The Yarn's Taking A Bath
The handspun Coopworth has been lolling around in a soaking tub today to finish the yarn. In the process, I've learned two things.
1. Yarn under hot water is not very photogenic.
2. Especially when it steams up the camera lens.
No harm done, luckily.
But the warm wet wool does smell nice. It's just a mild animal smell that reminds me whence it came.
To dry my precious yarn, I use the bright red towels my Mom provisioned me with long ago when I set out for school on my own. Later, on a shoestring in my own new household, I arranged them artfully as a skirt for my Christmas tree. They're utility towels now, the merry red a little faded, but still bringing back good memories.
Amazing the way the wool sheds the water when I pull it in its tied skeins out of the bath, and roll it and press it in a towel. It emerges from the towel barely damp and already springy.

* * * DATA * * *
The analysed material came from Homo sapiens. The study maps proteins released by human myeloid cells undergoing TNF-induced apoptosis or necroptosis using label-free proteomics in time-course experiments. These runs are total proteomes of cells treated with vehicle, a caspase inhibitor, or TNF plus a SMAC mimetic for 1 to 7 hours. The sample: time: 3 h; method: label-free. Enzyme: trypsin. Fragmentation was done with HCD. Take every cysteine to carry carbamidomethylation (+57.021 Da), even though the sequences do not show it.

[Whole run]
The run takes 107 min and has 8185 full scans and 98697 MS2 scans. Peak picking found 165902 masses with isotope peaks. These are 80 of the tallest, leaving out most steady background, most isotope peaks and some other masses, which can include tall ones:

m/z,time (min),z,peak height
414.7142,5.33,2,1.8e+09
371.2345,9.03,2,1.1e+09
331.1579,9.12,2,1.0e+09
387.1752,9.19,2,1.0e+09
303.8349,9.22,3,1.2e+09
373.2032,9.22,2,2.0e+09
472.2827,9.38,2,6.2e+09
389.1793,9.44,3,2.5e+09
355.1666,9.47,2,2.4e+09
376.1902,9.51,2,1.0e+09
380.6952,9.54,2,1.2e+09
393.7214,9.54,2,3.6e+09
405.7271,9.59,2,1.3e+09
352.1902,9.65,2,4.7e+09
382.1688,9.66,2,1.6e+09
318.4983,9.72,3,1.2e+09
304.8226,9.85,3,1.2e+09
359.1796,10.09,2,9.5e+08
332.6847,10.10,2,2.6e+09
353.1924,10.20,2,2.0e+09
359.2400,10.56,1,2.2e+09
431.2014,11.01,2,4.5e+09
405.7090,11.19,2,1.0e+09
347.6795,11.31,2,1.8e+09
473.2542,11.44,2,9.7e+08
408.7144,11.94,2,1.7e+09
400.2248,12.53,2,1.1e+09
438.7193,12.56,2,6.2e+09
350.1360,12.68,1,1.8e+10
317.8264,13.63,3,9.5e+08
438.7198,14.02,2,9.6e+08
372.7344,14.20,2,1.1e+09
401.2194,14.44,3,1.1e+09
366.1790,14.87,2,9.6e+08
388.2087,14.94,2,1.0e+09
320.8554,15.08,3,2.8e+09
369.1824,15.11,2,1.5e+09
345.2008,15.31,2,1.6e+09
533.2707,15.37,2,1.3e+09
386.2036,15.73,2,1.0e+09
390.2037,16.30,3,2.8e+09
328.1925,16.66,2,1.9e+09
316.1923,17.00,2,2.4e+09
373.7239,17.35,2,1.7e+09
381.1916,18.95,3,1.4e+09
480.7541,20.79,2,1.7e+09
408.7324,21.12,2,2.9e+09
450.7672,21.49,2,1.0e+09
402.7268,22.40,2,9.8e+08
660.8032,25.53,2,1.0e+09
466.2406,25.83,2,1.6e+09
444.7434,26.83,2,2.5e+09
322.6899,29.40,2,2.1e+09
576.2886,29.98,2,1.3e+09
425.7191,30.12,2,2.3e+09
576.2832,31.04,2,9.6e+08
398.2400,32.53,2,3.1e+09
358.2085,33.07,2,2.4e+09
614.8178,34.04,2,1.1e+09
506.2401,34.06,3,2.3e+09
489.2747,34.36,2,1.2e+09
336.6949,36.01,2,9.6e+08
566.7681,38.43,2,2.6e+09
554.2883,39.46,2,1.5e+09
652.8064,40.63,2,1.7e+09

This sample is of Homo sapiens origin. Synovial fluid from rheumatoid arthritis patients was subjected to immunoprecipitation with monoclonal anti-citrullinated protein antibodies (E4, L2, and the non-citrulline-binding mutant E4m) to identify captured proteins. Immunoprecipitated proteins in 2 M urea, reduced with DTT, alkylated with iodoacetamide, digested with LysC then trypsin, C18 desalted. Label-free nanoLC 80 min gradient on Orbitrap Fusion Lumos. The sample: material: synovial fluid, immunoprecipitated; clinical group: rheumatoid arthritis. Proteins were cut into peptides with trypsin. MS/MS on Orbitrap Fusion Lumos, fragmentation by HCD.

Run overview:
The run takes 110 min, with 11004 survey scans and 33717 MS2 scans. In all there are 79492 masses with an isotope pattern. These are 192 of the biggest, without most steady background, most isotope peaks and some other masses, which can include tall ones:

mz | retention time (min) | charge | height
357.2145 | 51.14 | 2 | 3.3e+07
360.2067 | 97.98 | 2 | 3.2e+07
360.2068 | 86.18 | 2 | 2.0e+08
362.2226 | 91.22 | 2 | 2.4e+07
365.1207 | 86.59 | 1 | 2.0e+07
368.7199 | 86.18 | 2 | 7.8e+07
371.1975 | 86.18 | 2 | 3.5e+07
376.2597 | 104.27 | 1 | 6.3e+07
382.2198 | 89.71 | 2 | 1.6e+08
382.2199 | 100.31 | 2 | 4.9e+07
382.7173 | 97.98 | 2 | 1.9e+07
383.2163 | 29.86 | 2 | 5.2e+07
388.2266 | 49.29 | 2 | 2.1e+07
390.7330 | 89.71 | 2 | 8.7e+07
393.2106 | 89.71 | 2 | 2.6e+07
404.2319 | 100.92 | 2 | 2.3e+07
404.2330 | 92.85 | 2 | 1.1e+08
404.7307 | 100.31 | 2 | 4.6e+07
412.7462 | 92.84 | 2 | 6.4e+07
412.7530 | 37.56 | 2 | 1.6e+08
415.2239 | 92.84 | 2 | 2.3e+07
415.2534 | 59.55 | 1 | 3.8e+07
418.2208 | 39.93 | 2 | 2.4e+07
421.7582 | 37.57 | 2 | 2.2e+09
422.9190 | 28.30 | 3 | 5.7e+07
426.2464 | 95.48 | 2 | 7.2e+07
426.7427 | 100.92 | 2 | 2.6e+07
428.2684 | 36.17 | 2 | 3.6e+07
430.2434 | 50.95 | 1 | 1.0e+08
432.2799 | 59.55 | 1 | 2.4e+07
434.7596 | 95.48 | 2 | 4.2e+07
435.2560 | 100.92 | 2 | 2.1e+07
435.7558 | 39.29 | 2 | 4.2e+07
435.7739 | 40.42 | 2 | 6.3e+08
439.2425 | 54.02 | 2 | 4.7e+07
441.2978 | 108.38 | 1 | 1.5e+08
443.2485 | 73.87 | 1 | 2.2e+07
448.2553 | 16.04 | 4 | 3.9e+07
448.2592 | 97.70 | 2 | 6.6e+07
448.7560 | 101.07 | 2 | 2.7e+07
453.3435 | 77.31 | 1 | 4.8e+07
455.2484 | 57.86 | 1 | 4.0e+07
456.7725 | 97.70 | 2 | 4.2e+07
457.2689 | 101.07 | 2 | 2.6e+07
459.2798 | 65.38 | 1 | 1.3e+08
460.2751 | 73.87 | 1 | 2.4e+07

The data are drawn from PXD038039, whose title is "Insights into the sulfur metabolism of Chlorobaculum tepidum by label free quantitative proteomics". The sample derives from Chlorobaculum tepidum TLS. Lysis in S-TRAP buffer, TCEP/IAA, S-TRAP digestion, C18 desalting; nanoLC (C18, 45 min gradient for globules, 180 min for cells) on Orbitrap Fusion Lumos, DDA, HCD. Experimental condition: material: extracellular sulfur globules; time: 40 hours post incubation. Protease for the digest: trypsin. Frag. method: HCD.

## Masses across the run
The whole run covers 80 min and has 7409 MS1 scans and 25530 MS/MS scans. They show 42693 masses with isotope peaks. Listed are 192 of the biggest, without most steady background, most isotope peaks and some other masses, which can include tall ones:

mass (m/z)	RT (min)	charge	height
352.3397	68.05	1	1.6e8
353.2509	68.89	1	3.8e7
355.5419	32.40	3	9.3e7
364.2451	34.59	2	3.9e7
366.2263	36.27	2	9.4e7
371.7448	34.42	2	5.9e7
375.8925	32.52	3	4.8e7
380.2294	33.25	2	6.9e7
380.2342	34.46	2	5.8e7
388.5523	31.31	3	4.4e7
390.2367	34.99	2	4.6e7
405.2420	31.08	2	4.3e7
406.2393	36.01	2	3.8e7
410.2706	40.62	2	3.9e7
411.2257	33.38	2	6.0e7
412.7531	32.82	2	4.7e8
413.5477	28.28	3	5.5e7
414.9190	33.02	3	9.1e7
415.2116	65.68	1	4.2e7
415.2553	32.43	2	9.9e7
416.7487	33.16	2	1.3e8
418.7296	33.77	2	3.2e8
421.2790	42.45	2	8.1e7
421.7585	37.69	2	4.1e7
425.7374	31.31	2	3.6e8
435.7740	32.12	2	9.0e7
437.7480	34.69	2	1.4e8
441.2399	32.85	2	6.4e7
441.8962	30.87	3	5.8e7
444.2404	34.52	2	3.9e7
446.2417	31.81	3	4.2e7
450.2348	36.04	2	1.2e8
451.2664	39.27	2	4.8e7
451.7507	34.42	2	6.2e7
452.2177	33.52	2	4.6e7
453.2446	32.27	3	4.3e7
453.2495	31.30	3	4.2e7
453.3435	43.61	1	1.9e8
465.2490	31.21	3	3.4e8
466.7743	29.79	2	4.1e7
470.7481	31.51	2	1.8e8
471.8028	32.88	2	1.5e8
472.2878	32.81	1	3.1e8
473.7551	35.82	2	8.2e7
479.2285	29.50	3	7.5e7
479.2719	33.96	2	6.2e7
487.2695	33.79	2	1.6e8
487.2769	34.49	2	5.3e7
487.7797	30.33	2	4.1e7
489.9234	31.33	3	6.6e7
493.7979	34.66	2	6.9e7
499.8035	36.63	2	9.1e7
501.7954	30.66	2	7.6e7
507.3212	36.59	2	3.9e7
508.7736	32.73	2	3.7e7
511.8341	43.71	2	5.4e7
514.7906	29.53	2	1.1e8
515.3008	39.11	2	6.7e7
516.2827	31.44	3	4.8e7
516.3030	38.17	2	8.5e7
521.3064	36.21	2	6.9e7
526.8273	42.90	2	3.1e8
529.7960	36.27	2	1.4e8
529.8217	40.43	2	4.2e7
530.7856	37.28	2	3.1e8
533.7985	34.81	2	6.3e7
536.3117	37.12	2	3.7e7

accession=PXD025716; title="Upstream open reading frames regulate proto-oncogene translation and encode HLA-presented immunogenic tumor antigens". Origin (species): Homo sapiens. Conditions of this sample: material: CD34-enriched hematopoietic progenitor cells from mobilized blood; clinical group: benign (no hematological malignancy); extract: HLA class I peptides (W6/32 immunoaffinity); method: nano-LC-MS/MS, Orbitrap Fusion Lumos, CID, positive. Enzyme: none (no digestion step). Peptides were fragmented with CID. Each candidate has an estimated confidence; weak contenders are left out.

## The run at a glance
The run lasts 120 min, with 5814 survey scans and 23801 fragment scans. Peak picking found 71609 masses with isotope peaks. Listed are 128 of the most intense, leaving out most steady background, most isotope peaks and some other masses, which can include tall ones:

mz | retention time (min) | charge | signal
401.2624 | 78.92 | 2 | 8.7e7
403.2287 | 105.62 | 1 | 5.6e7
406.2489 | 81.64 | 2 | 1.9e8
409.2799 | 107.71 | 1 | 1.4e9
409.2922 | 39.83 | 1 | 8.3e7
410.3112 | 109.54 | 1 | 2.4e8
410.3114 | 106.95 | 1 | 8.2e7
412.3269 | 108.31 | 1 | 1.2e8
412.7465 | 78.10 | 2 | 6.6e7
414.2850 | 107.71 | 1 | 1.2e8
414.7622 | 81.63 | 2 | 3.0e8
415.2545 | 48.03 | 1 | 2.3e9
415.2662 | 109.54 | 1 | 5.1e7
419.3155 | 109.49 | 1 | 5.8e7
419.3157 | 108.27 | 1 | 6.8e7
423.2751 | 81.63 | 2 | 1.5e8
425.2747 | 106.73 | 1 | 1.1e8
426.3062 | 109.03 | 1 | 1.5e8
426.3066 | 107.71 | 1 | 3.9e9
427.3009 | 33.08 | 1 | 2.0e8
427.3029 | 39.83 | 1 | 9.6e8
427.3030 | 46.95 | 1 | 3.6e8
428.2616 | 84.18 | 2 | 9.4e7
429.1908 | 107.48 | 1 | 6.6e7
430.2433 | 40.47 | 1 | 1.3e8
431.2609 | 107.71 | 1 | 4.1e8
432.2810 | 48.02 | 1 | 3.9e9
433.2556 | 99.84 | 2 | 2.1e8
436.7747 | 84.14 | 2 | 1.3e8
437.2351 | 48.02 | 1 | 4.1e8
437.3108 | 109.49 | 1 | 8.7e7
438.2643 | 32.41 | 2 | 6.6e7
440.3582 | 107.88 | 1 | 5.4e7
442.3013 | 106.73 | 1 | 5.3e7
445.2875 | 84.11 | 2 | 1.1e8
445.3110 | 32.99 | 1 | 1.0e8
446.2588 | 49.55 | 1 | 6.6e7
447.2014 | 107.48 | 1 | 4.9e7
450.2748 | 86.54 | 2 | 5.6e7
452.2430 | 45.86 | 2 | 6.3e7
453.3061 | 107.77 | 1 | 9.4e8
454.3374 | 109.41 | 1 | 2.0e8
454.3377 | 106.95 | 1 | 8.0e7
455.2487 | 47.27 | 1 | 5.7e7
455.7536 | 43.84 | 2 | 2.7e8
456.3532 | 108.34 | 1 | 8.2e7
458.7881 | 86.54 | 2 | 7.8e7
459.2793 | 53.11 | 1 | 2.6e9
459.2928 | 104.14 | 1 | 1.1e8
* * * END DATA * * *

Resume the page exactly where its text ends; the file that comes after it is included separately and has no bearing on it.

In fact, wool seems altogether amazing to me. How is it that the bulky protective coat of a grass-cropping creature, matted as it is when it comes off his back, can be washed and brushed and twisted into long filaments to make fluffy water-resisting sweaters and gossamer shawls? How is it that the same fibers can lock together, matting again when we want them to, to make dense, sturdy felt? How did people figure all this out?
It's just miraculous.
Miraculous, too, to me at least, being new to all this, is how the wool that I've spun with my own hands and spinning wheel has become real, honest-to- goodness yarn to knit with.
Really, everything seems a little brighter today. Just look at the ball of Schaefer Anne sock yarn glistening in the morning sunlight. No wonder I couldn't wait until breakfast before casting on.